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BEngo last won the day on December 19 2017

BEngo had the most liked content!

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About BEngo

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    Charlton Adam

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    Retired Consulting Engineer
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    Circus Field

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  1. Since the normal bearing was steel on iron/steel with sufficient allowance to be a "rattling good fit" and with minimal lubrication I doubt that any considerations of wear or balanced load drifted across the designers mind. N
  2. Yes the baffle plate still nedds to be a counter level. You will need very long arms to reach down from the deck above- remember that you may need to get at something wedged at the lower edge of the prop. The spare tap could makre a sight glass, but BSS generally does not like them and has a heap of special requirements. The bottom tap needs to spring close for example and you would need a top fitting, not just an open pipe. Read the BSS guide for all the gory details. N
  3. I would approach the OP's problem from an energy perspective. Assuming the best/worst case of anchor sets immediately how much energy do I have to absorb. That is determined by the speed and the mass of your boat when the anchor grabs. Most of it will be sbsorbed by the octoplait stretching, so how much strain energy will octoplait accept in a given length. Does that stretch the rope enough to break it? If not the gear is strong enough. I have anchored a narrowboat, but it was deliberate, not emerrgency brake stuff. In the Avon at Pill above the M5 bridge. That was OK. Getting the gear back was hard. If you have successfully stopped in extremis getting the hook back would be a bonus, but there will be time for that after solving the root problem. N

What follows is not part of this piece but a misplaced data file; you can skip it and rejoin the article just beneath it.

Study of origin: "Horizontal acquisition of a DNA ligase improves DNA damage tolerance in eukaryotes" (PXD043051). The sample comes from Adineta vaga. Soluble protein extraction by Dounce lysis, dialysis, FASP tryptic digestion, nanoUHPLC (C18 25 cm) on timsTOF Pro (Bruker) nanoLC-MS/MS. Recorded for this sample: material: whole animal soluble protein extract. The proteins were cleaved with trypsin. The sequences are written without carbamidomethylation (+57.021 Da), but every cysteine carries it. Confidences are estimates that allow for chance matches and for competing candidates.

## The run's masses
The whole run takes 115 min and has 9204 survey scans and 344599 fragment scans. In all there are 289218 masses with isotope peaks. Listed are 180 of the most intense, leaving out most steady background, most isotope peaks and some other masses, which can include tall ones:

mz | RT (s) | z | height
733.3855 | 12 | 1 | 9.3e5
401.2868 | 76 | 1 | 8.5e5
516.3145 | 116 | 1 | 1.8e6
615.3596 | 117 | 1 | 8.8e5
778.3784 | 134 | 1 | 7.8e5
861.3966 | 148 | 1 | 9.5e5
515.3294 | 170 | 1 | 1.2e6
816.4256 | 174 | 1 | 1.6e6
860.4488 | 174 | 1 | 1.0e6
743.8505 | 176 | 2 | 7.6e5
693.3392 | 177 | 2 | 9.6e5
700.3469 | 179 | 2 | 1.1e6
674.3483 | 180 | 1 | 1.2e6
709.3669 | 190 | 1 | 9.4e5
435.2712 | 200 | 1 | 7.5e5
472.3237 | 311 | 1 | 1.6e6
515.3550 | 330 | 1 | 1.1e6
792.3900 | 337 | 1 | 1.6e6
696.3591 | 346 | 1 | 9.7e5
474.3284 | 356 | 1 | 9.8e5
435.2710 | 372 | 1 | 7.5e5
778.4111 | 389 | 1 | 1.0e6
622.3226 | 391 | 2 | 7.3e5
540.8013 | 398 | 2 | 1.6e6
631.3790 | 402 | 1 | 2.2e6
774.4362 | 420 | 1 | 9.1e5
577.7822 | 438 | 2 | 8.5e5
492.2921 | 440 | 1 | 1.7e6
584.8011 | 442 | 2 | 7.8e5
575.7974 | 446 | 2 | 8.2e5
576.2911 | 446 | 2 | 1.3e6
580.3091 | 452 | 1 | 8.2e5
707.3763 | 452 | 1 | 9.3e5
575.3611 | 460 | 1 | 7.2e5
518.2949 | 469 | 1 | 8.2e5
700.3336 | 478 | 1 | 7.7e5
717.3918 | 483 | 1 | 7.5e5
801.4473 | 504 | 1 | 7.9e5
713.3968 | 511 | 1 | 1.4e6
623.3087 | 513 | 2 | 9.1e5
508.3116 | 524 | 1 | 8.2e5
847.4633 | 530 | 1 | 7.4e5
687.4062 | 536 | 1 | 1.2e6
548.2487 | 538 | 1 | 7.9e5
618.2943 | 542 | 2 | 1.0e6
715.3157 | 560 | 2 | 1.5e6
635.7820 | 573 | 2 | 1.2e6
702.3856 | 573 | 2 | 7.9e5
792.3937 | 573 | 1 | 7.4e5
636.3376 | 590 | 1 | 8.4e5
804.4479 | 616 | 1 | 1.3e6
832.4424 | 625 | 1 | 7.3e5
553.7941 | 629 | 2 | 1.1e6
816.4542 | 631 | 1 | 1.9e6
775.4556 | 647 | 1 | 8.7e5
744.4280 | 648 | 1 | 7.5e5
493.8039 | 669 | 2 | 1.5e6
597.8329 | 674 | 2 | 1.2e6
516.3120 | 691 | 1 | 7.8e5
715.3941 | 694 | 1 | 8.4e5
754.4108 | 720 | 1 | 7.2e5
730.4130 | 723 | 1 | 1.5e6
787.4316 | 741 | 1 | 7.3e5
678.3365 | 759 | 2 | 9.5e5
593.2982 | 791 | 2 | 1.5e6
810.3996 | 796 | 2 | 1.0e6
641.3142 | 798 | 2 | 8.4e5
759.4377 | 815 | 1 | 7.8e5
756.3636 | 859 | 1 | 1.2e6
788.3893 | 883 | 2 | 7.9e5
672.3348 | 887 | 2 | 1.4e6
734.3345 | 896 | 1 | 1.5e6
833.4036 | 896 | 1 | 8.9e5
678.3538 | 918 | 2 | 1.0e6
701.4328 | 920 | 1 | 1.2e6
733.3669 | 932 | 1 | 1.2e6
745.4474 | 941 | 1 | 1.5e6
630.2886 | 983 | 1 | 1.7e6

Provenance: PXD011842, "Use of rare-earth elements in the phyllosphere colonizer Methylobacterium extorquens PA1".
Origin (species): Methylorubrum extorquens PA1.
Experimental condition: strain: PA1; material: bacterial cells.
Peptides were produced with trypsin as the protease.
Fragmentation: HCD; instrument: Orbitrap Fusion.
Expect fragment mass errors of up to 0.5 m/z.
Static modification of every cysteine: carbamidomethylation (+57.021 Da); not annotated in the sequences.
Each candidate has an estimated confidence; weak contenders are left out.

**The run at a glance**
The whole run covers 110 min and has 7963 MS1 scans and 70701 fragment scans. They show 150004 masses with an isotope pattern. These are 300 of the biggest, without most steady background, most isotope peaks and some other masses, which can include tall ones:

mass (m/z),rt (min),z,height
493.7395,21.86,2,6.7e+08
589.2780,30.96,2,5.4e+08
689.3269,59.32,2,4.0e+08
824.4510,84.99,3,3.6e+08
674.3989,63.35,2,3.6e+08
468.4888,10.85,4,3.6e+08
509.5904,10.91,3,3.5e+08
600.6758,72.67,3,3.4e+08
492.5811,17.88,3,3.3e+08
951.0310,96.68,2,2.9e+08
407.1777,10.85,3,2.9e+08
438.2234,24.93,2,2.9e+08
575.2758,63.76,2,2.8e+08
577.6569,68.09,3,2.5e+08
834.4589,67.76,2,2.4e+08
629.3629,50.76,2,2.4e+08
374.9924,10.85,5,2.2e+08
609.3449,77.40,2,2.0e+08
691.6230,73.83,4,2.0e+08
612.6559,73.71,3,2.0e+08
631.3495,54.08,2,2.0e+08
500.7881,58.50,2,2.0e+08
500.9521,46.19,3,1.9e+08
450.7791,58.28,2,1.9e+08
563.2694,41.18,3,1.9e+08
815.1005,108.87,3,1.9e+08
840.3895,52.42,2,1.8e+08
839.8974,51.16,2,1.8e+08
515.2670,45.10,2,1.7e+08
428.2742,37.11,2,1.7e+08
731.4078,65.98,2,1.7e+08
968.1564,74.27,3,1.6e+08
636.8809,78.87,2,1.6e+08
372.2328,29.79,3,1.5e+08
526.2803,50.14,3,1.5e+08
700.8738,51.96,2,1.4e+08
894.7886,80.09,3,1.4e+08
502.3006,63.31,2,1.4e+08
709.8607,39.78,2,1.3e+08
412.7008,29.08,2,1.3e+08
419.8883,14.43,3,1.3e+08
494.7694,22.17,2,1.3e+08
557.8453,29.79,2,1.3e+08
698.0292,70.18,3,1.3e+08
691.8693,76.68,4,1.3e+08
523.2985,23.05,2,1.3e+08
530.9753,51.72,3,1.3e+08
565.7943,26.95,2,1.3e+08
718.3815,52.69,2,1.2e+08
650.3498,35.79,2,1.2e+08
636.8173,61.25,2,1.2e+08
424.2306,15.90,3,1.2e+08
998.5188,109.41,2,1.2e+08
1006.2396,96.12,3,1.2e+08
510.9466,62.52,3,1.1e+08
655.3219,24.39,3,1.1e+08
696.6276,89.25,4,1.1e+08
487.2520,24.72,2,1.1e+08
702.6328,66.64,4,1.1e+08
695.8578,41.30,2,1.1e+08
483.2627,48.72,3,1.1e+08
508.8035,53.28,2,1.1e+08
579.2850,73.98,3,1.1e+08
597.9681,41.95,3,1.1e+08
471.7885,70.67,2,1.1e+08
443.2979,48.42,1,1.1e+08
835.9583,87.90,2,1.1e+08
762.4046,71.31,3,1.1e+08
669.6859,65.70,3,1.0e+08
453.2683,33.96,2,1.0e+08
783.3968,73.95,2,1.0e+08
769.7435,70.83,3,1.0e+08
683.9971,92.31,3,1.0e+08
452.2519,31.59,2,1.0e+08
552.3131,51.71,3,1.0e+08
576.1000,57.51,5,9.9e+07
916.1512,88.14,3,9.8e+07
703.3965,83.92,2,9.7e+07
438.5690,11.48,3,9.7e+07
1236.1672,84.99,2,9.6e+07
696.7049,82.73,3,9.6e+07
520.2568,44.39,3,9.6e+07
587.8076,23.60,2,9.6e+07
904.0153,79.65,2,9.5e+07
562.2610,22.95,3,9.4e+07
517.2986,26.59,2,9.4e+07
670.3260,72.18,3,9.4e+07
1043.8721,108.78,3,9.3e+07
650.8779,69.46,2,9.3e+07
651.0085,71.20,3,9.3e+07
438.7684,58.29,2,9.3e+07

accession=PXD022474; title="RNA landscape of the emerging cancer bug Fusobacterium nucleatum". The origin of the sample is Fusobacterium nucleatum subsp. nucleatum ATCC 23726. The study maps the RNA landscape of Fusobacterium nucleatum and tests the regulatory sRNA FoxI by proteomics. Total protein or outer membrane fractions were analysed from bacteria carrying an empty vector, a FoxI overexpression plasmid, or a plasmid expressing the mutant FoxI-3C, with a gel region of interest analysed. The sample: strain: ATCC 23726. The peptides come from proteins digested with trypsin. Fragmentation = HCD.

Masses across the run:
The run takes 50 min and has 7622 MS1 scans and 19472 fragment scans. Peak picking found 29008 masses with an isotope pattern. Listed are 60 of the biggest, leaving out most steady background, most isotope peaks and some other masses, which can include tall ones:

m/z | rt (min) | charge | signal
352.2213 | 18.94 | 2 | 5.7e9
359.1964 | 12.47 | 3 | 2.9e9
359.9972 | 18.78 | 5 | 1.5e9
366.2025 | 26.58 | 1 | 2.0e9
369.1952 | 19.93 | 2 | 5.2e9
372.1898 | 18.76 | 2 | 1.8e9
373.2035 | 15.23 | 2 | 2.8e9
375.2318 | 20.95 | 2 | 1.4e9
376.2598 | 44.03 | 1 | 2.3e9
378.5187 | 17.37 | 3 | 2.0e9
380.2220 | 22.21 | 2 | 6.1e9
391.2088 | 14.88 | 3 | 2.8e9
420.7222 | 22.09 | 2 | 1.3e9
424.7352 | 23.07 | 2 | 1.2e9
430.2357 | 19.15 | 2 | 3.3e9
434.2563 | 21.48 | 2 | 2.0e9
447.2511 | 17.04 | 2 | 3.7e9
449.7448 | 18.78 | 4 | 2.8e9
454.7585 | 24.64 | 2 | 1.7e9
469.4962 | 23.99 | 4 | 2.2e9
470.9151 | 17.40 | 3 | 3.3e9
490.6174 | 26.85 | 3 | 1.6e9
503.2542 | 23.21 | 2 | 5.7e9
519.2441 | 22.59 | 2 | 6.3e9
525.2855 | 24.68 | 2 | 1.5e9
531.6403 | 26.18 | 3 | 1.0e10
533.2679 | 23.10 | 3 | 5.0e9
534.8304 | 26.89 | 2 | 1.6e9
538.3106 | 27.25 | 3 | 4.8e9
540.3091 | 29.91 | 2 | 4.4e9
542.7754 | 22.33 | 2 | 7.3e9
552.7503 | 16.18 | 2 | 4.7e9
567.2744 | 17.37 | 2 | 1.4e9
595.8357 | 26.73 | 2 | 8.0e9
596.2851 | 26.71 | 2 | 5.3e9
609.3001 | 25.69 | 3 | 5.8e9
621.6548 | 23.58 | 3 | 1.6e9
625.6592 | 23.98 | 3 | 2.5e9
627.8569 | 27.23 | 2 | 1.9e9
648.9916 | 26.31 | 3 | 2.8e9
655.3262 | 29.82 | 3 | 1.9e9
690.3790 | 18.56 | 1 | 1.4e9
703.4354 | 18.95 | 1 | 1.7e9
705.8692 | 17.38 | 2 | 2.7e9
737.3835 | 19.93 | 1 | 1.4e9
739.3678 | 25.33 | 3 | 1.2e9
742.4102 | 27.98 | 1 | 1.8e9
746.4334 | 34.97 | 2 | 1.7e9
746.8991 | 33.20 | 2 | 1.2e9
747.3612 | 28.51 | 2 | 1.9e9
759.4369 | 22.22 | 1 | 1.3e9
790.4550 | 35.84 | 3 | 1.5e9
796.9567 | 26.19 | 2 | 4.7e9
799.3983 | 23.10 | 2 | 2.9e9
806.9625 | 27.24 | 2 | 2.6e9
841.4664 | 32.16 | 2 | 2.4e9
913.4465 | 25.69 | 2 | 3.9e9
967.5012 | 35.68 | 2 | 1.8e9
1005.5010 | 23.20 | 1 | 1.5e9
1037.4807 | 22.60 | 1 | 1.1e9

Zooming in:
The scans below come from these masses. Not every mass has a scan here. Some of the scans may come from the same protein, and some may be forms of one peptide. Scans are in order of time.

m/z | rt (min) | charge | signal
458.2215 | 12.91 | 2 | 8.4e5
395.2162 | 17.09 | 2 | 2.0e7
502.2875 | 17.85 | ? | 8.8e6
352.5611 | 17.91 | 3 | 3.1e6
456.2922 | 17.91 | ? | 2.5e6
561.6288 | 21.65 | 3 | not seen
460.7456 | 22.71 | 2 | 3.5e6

4. Now makx a note to clean it all out again next Spring! N
  5. Red lead is a primer so it should be covered up as soon as it is properly set. Whether BW did that or not is a good question. N
  6. BEngo

    Injector Puller

    First thing is to loosen the fastenings a couple of turns (DO NOT REMOVE COMPLETELY) and try to start the engine. That will often loosen the injectors enough to pull them out. Beware of lots of smoke! If not,0 I have a purpose made slide hammer for Kelvin injector bodies. It screws in where the injector drain screw fits. If you can get into the spaces under the securing bolt holes or any 'ears' on the injector then wedges can be effective. For a CAV or similar body with a cap nut over the setting nut I would make up a hollow ended piece to screw onto the injector body and attach to a slide hammer. If you remember to take the injectors out about once a year they will usually come out without tools. Heavy on copper washers tho. Put coppaslip on the the outside whe refitting if they are a close fit into the head. N0
  7. Mad O'Rourkes Pie Factory is another. If you can still eat a pie after lunchtime fish and chips in the BCLM, that is. N